"Scripps Fellows" program to strengthen local news coverage on multiple platforms
Wed, September 29, 2010 by Tim King
Leveraging its strength and reputation in an effort to define the future of journalism, The E.W. Scripps Company is shifting resources within its newspaper division to add multimedia journalists, editors and web developers in the company's 13 newspaper markets.
Through the new Scripps Fellows program, as many as 40 people will be hired for full-time positions that will last either six or 12 months. Recent college graduates or other individuals with relevant journalism or Web experience can apply for the positions. Scripps will hire promising talent in the fields of:
- ̶ multimedia reporting,
- ̶ online production,
- ̶ Web development,
- ̶ Web design,
- ̶ user-experience analysis,
- ̶ copy editing, and
- ̶ page design
The fellows will be hired in October and November and will contribute to the community-changing journalism of Scripps newspapers, which include: The Knoxville (Tenn.) News Sentinel; Naples (Fla.) Daily News; the Scripps Treasure Coast newspapers in the Florida markets of Stuart, Vero Beach and Ft. Pierce; Evansville (Ind.) Courier & Press and The (Henderson, Ky.) Gleaner; The Commercial Appeal of Memphis, Tenn.; Corpus Christi (Texas) Caller-Times; Ventura County (Calif.) Star; Wichita Falls (Texas) Times Record News; Abilene (Texas) Reporter-News; San Angelo (Texas) Standard Times; Redding (Calif.) Record Searchlight; Kitsap (Wash.) Sun; and the Anderson (S.C.) Independent-Mail.
"The Scripps Fellows program will bring fresh talent to Scripps communities across the country," said Chris Doyle, vice president of content for the company's newspaper division. "The fellows will tackle pivotal responsibilities on the front lines of editorial coverage, strengthening our ability to produce impactful storytelling for our growing audience of print and online readers. They will benefit from our newsrooms' focus on editorial excellence, and our permanent employees will benefit from the new perspectives of the visiting fellows."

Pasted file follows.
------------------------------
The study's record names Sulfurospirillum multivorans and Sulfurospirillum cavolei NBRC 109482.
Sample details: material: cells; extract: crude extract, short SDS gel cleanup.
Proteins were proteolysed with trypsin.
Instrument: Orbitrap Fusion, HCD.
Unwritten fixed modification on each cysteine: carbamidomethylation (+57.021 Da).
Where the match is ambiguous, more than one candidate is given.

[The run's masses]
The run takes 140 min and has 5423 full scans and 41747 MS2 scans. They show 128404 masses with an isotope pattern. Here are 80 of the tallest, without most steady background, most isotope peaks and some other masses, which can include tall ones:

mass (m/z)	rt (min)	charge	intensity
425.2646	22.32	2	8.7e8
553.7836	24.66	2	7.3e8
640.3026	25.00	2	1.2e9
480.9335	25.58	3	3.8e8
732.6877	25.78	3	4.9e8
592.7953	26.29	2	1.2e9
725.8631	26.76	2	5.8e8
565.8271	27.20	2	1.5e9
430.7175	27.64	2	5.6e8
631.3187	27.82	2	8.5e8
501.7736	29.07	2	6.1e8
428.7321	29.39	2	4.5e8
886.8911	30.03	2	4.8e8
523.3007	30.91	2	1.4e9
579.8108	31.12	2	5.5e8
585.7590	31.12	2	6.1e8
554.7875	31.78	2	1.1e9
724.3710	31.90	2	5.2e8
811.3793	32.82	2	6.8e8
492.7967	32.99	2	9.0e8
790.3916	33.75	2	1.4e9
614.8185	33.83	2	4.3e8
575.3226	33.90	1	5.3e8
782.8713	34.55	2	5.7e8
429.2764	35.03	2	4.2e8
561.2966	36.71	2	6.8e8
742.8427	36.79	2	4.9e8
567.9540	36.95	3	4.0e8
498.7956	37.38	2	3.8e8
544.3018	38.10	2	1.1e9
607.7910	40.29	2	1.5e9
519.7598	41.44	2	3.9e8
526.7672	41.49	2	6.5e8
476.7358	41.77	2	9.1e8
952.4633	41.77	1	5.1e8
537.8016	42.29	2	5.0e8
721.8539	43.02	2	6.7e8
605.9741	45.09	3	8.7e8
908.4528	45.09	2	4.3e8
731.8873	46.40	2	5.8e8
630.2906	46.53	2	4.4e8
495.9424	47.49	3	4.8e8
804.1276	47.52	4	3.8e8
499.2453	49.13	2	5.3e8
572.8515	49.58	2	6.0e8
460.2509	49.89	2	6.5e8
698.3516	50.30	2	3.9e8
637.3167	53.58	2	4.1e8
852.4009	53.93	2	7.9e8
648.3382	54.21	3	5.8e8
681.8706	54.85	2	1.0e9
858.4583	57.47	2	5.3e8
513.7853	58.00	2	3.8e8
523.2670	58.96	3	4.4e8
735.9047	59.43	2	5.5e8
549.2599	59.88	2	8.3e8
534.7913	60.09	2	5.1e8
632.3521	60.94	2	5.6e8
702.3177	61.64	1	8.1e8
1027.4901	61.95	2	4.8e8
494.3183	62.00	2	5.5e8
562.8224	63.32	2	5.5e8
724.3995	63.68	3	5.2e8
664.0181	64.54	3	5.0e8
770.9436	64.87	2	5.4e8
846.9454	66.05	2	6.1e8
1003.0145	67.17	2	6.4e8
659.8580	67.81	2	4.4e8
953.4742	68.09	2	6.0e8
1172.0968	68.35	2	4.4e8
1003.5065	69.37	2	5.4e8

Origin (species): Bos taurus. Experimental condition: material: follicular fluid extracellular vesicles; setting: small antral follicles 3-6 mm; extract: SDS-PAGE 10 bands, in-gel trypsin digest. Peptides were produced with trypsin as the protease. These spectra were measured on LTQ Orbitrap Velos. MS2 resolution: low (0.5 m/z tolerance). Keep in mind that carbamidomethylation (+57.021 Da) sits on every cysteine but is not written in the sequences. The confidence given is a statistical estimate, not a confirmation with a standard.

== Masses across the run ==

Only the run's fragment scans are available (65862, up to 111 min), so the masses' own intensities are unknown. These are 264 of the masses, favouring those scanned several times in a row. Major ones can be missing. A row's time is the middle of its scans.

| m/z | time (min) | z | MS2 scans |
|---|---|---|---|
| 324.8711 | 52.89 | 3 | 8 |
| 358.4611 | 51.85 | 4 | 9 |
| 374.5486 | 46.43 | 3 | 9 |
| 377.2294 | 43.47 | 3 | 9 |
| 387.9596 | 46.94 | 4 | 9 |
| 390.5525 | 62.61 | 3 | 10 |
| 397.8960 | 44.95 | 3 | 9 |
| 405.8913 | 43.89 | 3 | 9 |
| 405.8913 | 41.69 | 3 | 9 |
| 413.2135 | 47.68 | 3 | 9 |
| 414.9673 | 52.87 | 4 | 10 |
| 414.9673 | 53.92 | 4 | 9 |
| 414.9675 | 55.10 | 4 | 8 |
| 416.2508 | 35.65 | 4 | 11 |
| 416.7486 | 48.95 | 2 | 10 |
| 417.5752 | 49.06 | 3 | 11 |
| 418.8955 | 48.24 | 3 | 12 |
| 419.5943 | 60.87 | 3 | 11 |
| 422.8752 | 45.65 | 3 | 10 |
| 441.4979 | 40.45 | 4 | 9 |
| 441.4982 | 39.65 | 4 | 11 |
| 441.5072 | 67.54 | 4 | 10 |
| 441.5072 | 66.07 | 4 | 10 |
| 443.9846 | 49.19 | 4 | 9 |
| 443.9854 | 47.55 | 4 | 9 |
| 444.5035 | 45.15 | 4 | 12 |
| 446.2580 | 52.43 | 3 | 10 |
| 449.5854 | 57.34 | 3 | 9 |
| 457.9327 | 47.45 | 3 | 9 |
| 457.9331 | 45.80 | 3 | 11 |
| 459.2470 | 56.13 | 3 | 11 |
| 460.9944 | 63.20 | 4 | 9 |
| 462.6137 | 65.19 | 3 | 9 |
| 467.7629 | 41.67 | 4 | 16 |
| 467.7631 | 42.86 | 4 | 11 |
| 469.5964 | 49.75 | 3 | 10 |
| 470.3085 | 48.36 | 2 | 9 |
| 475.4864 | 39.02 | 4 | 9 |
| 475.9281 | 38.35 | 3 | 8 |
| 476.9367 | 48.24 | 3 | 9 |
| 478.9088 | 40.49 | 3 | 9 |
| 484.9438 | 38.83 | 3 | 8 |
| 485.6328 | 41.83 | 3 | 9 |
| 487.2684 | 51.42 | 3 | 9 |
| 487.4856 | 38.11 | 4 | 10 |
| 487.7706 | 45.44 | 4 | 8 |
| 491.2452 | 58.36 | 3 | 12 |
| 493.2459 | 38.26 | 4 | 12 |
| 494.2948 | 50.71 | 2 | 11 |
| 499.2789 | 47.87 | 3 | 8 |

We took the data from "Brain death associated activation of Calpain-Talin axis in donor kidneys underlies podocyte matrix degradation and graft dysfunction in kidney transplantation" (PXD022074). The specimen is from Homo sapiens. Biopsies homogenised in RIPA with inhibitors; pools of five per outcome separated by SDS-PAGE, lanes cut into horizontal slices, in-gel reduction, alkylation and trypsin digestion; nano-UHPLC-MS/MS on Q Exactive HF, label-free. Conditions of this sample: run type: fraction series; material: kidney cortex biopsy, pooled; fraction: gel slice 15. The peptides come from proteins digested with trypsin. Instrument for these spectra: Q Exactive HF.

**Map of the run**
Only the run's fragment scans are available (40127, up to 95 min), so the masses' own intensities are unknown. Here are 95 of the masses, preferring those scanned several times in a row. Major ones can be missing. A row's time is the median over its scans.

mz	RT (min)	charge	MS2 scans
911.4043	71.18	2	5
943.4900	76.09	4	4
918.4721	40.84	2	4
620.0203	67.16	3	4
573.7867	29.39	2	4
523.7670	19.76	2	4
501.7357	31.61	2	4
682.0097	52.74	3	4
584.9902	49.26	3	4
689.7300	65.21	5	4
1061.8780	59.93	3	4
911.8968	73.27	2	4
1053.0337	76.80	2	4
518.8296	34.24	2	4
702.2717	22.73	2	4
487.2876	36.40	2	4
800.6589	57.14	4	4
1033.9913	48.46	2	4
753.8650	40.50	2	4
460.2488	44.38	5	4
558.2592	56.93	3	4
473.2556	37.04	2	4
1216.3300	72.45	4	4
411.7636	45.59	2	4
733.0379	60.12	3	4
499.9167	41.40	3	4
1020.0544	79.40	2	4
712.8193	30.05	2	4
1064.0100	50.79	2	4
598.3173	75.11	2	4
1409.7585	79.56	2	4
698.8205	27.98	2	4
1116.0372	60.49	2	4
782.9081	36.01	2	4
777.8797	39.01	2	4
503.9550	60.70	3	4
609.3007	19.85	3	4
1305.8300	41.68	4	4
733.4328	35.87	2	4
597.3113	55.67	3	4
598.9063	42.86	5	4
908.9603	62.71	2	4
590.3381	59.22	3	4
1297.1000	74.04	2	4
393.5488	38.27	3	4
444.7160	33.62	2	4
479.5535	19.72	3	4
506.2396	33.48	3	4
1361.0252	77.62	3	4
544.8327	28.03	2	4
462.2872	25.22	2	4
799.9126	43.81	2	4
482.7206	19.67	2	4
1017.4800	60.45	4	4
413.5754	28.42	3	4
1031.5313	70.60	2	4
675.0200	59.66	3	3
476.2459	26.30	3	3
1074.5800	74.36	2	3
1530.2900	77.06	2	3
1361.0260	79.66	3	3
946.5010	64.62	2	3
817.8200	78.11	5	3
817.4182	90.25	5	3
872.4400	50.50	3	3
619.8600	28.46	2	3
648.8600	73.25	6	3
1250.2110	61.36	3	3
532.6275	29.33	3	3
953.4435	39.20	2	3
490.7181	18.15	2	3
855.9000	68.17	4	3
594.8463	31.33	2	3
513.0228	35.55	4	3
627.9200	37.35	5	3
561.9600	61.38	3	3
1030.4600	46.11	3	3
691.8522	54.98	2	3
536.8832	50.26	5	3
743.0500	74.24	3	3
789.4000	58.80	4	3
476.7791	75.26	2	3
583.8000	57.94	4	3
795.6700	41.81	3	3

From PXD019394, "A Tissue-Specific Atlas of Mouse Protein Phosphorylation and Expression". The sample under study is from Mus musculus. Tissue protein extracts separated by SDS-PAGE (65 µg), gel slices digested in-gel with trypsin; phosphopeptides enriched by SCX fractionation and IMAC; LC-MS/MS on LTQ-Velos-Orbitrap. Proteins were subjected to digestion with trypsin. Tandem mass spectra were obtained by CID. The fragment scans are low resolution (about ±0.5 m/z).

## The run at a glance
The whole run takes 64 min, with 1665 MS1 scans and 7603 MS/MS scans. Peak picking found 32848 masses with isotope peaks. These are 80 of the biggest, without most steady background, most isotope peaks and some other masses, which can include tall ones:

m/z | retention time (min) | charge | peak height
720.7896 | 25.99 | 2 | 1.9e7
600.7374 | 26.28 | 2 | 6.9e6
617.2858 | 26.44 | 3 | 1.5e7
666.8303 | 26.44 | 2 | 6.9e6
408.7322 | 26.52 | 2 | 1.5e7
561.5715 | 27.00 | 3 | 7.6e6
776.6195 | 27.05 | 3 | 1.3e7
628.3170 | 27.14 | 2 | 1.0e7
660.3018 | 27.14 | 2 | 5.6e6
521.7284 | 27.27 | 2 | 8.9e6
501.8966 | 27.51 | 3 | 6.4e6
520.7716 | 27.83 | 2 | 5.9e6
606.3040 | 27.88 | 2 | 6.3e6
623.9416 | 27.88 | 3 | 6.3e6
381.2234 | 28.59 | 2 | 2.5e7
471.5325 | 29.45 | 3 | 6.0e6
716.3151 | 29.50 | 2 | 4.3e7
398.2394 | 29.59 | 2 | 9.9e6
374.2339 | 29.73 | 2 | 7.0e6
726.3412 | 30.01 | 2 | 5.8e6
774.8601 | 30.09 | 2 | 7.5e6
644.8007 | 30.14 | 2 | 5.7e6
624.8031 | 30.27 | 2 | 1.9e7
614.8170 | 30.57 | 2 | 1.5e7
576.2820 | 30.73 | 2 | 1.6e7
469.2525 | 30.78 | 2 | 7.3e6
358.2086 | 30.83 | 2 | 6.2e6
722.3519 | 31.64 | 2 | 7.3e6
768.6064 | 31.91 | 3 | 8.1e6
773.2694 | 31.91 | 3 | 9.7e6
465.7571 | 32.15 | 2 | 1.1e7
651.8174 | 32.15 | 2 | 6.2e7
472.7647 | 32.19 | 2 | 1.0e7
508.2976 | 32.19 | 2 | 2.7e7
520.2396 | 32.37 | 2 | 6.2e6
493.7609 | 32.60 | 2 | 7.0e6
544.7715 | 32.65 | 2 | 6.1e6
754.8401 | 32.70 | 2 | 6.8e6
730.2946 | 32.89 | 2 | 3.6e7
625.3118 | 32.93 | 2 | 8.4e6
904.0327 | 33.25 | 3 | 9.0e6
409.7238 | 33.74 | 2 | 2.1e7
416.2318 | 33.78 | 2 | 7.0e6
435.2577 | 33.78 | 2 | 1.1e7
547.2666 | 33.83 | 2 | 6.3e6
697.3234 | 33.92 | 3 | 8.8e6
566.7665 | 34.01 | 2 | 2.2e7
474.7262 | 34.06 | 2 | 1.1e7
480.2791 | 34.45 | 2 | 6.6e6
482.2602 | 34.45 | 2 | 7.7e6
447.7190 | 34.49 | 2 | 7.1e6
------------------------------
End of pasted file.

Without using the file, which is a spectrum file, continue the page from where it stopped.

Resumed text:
Prospective fellows can learn more and apply for the program by friending "Scripps News Online" through Facebook.
Racing toward the future of news
The launch of the Scripps Fellows program corresponds with continued implementation of Scripps 3.0, a project launched last year that reorganizes the newspaper division vertically by function and centralizes many functions that are not market-specific. Scripps 3.0 increases the emphasis of local management on market-leading news content.
Since assuming responsibility for the content of Scripps newspapers four months ago, Doyle has worked with the company's editors, Web site administrators and corporate interactive managers to reformulate the division's content strategy. Their initial discussions led to The Future of News, a series produced by the Scripps Howard News Service and journalists from all Scripps newspapers about the business-model challenges faced by companies that create original, credible news content. (More information and open online discussions about the project can be found by searching "future of news" at Facebook.)
The Future of News project prompted the newspaper division's leaders to pursue new content strategies, with more than a dozen internal committees meeting regularly to cover topics ranging from quality improvement to social and mobile initiatives.
With so many resources dedicated to charting the long-term course for Scripps newspapers, the Scripps Fellows will help with the papers' short-term needs.
"We're positioned to be one of the most-innovative voices in the evolution of the newspaper industry," said Doyle. "Because of the introspection we went through during the summer, we know we must be bold and entrepreneurial to be leaders in the next season of local media - and these initiatives prove that. Launching the Scripps Fellows program to bring in some of the country's best young talent for the short term means our communities will continue to enjoy meaningful news coverage from a trusted source while some of our experienced journalists and newspaper managers tackle big-picture structural changes that are crucial for our future."
Mark Contreras, senior vice president of newspapers for Scripps, agreed. "We're taking active steps to strengthen our current resources while bringing to our communities the benefit of the industry's brightest new-media minds. Scripps is committed to staying focused on long-term strategies that make us increasingly valuable to our expanding audiences. I'm confident that this investment in talent will benefit our company and our communities many years from now."
The E.W. Scripps Company is a diverse, 131-year-old media enterprise with interests in television stations, newspapers, local news and information Web sites, and features syndication. For a full listing of Scripps media companies and their associated Web sites, visit http://www.scripps.com/.